Postcards from Tradocia

BNCOC Phase I, day four

The first of five tests went off without a hitch yesterday – unsurprising considering the format (multiple choice and open book) and the foot-stomping nature of the instruction (THIS MIGHT BE ON THE TEST! *stomp stomp*).

A few of us went into town for dinner, and ran into our company first sergeant and his family – a total random encounter, since he doesn’t live up here, nor was he on duty. Just passing through and stopped for pizza.

Over dinner, the topic of deployments came up. Of the four of us, three had been to Iraq, and the fourth had deployed to Kosovo. She related that she had experienced what amounted to prejudice in the Army, based on the fact that she hadn’t deployed to a true war zone like Iraq or Afghanistan. Her point was that she was away from her family just as long and was also serving a legitimate military mission, so why the treatment as a sort of second-class citizen?

As she described her feelings, I knew exactly what she meant – because I had thought the very thing about her. She’s talked freely about her experiences during her Kosovo deployment, and all the while I felt a twinge of resentment – as if, indeed, her deployment was of a lesser order than mine. After all, her right shoulder isĀ  bare – no combat patch – so how much of a deployment could it be?

Her point is well-taken, though – a Kosovo deployment does get you hostile fire pay, and it is indeed a year-long separation from home and family, just as any other. For the most part, you don’t choose your deployment – the Army says “go” and you go. If the Army sends you somewhere, it’s a mission, just like any other.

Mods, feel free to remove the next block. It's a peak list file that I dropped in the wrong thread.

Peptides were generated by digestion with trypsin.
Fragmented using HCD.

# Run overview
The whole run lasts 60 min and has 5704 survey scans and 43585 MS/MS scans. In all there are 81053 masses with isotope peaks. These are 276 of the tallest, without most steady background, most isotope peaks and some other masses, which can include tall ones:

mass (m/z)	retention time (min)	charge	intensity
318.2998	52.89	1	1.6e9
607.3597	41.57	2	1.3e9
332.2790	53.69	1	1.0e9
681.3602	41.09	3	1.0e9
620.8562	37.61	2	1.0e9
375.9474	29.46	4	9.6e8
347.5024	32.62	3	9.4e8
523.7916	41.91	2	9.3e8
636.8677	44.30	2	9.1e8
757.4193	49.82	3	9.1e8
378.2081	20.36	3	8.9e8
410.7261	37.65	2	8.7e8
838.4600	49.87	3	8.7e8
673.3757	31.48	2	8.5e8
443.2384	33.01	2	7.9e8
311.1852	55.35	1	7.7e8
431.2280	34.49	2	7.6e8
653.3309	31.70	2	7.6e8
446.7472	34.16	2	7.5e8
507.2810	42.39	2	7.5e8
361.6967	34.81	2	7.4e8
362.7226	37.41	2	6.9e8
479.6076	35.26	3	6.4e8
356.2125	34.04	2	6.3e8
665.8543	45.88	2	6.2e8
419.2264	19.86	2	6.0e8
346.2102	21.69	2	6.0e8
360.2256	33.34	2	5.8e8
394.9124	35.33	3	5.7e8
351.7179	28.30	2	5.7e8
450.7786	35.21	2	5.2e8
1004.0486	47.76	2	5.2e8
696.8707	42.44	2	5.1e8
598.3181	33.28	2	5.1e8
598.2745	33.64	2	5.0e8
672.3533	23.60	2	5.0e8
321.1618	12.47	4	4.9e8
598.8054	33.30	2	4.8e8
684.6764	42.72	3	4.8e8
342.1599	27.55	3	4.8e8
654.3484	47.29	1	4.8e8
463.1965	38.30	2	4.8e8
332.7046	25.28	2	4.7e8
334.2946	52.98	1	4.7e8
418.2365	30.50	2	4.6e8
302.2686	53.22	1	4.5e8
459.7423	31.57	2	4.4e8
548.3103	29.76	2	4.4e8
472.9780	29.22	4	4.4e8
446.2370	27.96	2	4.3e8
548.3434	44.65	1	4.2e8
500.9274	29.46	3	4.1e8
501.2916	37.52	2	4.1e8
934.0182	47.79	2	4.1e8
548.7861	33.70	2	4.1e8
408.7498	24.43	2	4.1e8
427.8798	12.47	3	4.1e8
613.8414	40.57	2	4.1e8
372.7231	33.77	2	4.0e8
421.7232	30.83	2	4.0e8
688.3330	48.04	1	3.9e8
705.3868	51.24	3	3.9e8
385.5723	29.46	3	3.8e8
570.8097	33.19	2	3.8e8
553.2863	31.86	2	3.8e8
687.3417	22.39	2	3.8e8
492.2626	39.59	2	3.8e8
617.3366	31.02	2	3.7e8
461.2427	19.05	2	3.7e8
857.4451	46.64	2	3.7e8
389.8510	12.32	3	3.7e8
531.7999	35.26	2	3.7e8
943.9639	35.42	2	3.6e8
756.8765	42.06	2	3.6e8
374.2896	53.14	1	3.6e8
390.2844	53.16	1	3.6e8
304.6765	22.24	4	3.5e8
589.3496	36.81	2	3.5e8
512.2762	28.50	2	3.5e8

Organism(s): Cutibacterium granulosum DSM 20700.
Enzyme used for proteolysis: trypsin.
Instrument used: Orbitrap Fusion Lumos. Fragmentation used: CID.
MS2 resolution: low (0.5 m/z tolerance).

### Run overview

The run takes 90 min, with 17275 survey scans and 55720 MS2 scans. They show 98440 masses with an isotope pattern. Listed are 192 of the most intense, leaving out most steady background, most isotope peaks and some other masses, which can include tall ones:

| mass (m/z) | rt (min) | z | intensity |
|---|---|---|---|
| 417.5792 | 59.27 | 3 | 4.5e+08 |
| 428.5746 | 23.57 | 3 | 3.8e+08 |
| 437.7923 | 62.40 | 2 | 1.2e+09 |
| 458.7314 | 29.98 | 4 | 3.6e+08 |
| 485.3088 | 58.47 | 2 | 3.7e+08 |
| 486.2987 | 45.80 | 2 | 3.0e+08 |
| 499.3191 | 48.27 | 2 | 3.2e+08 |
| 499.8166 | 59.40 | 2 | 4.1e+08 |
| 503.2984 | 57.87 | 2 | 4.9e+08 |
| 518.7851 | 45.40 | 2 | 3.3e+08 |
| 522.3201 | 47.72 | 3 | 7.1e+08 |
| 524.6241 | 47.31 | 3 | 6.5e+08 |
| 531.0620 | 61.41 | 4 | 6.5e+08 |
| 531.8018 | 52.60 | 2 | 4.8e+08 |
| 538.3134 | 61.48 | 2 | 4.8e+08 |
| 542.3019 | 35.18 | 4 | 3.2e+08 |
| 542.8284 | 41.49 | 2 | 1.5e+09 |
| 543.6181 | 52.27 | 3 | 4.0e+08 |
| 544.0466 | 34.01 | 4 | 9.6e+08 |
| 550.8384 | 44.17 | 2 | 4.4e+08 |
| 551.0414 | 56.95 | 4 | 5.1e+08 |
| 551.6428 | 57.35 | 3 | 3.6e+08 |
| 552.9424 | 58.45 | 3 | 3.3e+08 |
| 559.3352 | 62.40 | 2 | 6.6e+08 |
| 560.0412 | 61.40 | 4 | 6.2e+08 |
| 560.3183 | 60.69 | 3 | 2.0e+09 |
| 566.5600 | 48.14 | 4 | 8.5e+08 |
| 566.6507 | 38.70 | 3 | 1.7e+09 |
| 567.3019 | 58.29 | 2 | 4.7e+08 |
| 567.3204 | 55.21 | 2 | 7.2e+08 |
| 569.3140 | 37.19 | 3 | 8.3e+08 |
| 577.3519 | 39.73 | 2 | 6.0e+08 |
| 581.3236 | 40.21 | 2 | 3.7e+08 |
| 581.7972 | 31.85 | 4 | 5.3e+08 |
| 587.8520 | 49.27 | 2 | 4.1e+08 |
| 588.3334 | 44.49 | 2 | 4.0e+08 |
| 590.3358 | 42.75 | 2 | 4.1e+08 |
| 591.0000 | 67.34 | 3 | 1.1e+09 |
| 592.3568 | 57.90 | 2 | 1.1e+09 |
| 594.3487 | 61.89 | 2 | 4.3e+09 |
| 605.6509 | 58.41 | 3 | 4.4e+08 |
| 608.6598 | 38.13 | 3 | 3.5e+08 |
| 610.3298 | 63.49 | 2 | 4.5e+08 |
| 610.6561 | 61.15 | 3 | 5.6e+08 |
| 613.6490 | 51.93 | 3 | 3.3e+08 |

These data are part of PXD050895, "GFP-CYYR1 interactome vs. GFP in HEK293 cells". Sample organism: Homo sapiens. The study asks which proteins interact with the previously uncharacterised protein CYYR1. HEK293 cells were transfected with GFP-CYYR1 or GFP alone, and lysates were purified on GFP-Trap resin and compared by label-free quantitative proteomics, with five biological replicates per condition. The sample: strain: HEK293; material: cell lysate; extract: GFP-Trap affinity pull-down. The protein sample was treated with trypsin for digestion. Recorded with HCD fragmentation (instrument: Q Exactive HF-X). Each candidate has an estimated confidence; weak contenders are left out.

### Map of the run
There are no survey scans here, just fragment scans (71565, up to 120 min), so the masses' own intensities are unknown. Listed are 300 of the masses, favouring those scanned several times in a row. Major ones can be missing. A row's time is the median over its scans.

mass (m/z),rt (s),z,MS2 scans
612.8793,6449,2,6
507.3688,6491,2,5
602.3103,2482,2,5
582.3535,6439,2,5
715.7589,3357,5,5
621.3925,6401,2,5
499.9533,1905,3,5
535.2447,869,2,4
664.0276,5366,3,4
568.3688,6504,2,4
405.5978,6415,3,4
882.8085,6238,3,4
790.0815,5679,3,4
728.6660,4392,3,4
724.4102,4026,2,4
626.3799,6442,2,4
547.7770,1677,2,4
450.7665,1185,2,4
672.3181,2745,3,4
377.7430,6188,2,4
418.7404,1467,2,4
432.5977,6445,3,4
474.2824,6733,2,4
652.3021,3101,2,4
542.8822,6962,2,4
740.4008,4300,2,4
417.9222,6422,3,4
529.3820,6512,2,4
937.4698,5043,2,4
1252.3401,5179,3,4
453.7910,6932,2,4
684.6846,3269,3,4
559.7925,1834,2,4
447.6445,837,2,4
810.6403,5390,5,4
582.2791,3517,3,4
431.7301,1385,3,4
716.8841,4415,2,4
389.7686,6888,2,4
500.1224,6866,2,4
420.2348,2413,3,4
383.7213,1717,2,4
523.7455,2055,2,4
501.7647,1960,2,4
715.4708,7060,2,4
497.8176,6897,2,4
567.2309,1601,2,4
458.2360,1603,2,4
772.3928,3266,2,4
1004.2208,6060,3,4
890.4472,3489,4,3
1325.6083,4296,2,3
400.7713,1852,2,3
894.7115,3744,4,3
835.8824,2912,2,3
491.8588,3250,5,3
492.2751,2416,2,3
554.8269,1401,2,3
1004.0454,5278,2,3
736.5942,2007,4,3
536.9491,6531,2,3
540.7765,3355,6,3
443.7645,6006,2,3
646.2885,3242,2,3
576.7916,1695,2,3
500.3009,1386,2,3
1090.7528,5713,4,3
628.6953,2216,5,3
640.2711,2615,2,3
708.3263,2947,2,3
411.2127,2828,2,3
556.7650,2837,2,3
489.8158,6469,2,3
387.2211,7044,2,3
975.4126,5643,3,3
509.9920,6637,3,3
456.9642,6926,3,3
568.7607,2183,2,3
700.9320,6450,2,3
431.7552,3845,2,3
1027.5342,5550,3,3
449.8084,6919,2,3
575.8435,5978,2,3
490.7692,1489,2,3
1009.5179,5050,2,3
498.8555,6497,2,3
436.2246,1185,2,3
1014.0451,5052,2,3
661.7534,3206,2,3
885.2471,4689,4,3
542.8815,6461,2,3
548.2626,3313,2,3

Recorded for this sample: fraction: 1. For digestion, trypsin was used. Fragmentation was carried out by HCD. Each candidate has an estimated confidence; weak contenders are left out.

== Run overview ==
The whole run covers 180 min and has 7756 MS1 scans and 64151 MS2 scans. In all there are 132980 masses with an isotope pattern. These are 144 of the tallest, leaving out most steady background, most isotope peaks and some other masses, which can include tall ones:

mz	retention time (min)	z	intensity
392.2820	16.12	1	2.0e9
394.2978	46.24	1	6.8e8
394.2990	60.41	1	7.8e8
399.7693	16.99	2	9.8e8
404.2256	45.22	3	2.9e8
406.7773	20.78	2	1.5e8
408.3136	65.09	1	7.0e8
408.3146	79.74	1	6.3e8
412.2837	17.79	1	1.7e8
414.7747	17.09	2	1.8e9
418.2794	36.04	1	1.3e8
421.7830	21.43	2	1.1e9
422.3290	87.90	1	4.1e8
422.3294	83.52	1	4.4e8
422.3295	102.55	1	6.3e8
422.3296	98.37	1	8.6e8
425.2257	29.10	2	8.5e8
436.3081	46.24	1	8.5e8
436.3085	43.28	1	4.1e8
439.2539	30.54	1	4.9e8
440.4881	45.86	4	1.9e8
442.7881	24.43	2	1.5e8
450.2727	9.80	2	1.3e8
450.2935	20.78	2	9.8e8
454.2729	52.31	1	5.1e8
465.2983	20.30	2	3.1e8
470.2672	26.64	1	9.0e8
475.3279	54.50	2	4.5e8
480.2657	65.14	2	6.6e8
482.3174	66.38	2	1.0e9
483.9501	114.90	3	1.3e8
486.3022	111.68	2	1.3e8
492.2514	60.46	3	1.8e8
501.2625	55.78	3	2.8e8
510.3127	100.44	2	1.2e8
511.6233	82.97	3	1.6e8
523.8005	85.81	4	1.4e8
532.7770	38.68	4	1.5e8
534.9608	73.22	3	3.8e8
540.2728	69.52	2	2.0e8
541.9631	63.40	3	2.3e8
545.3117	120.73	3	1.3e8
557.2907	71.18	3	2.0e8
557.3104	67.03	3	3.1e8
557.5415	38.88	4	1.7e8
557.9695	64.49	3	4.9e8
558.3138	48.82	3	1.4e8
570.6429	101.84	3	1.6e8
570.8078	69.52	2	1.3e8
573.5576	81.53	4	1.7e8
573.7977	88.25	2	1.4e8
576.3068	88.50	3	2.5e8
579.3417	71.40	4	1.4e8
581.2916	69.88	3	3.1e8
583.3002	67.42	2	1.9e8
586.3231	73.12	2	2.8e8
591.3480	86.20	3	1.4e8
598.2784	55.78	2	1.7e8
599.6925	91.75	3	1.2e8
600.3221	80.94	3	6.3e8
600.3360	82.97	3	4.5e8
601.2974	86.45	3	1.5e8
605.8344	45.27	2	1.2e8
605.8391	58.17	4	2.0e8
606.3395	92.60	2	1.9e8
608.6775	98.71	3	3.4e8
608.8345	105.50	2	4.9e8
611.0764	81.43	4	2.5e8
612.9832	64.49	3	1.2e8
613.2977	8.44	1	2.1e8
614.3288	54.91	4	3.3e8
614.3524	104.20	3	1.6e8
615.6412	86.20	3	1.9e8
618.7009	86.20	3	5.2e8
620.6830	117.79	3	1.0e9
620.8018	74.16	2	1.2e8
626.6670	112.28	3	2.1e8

But at the same time, I can see why people have such a discriminatory attitude. Look at it from the perspective of a soldier driving a truck, or doing convoy security in Iraq during 2006 and 2007: you faced death literally every day on the roads, and probably know friends and comrades who have been killed or injured in our longest war since Vietnam. It surely rankles to hear someone to equate your Iraq tour to a (relatively) safe and boring Kosovo tour. The two are different, and to say otherwise is naive, to say the least.

Tomorrow…the second test!


  1. Rivera,Carlos

    I’m going to BNCOC on Oct 19 2009, ( Camp Cook LA) any good tips on what to brush on or what to study, just to get a head started on any material?
    Is it multiple choices and open book (Computers PDFs) Thank You…

  2. Delobius

    We had physical books (excerpts from FMs and whatnot), but some sites do have computers and PDFs. My WLC class was computer-based. As for what to study…it’s hard to say, because so much stuff is covered, but FM 6-22 (Army Leadership) is a good start, along with some of FM 3-0 (Operations) and whatever FM covers the law of land warfare. The tests are multiple choice, open book, like all Army tests, so you shouldn’t have much trouble…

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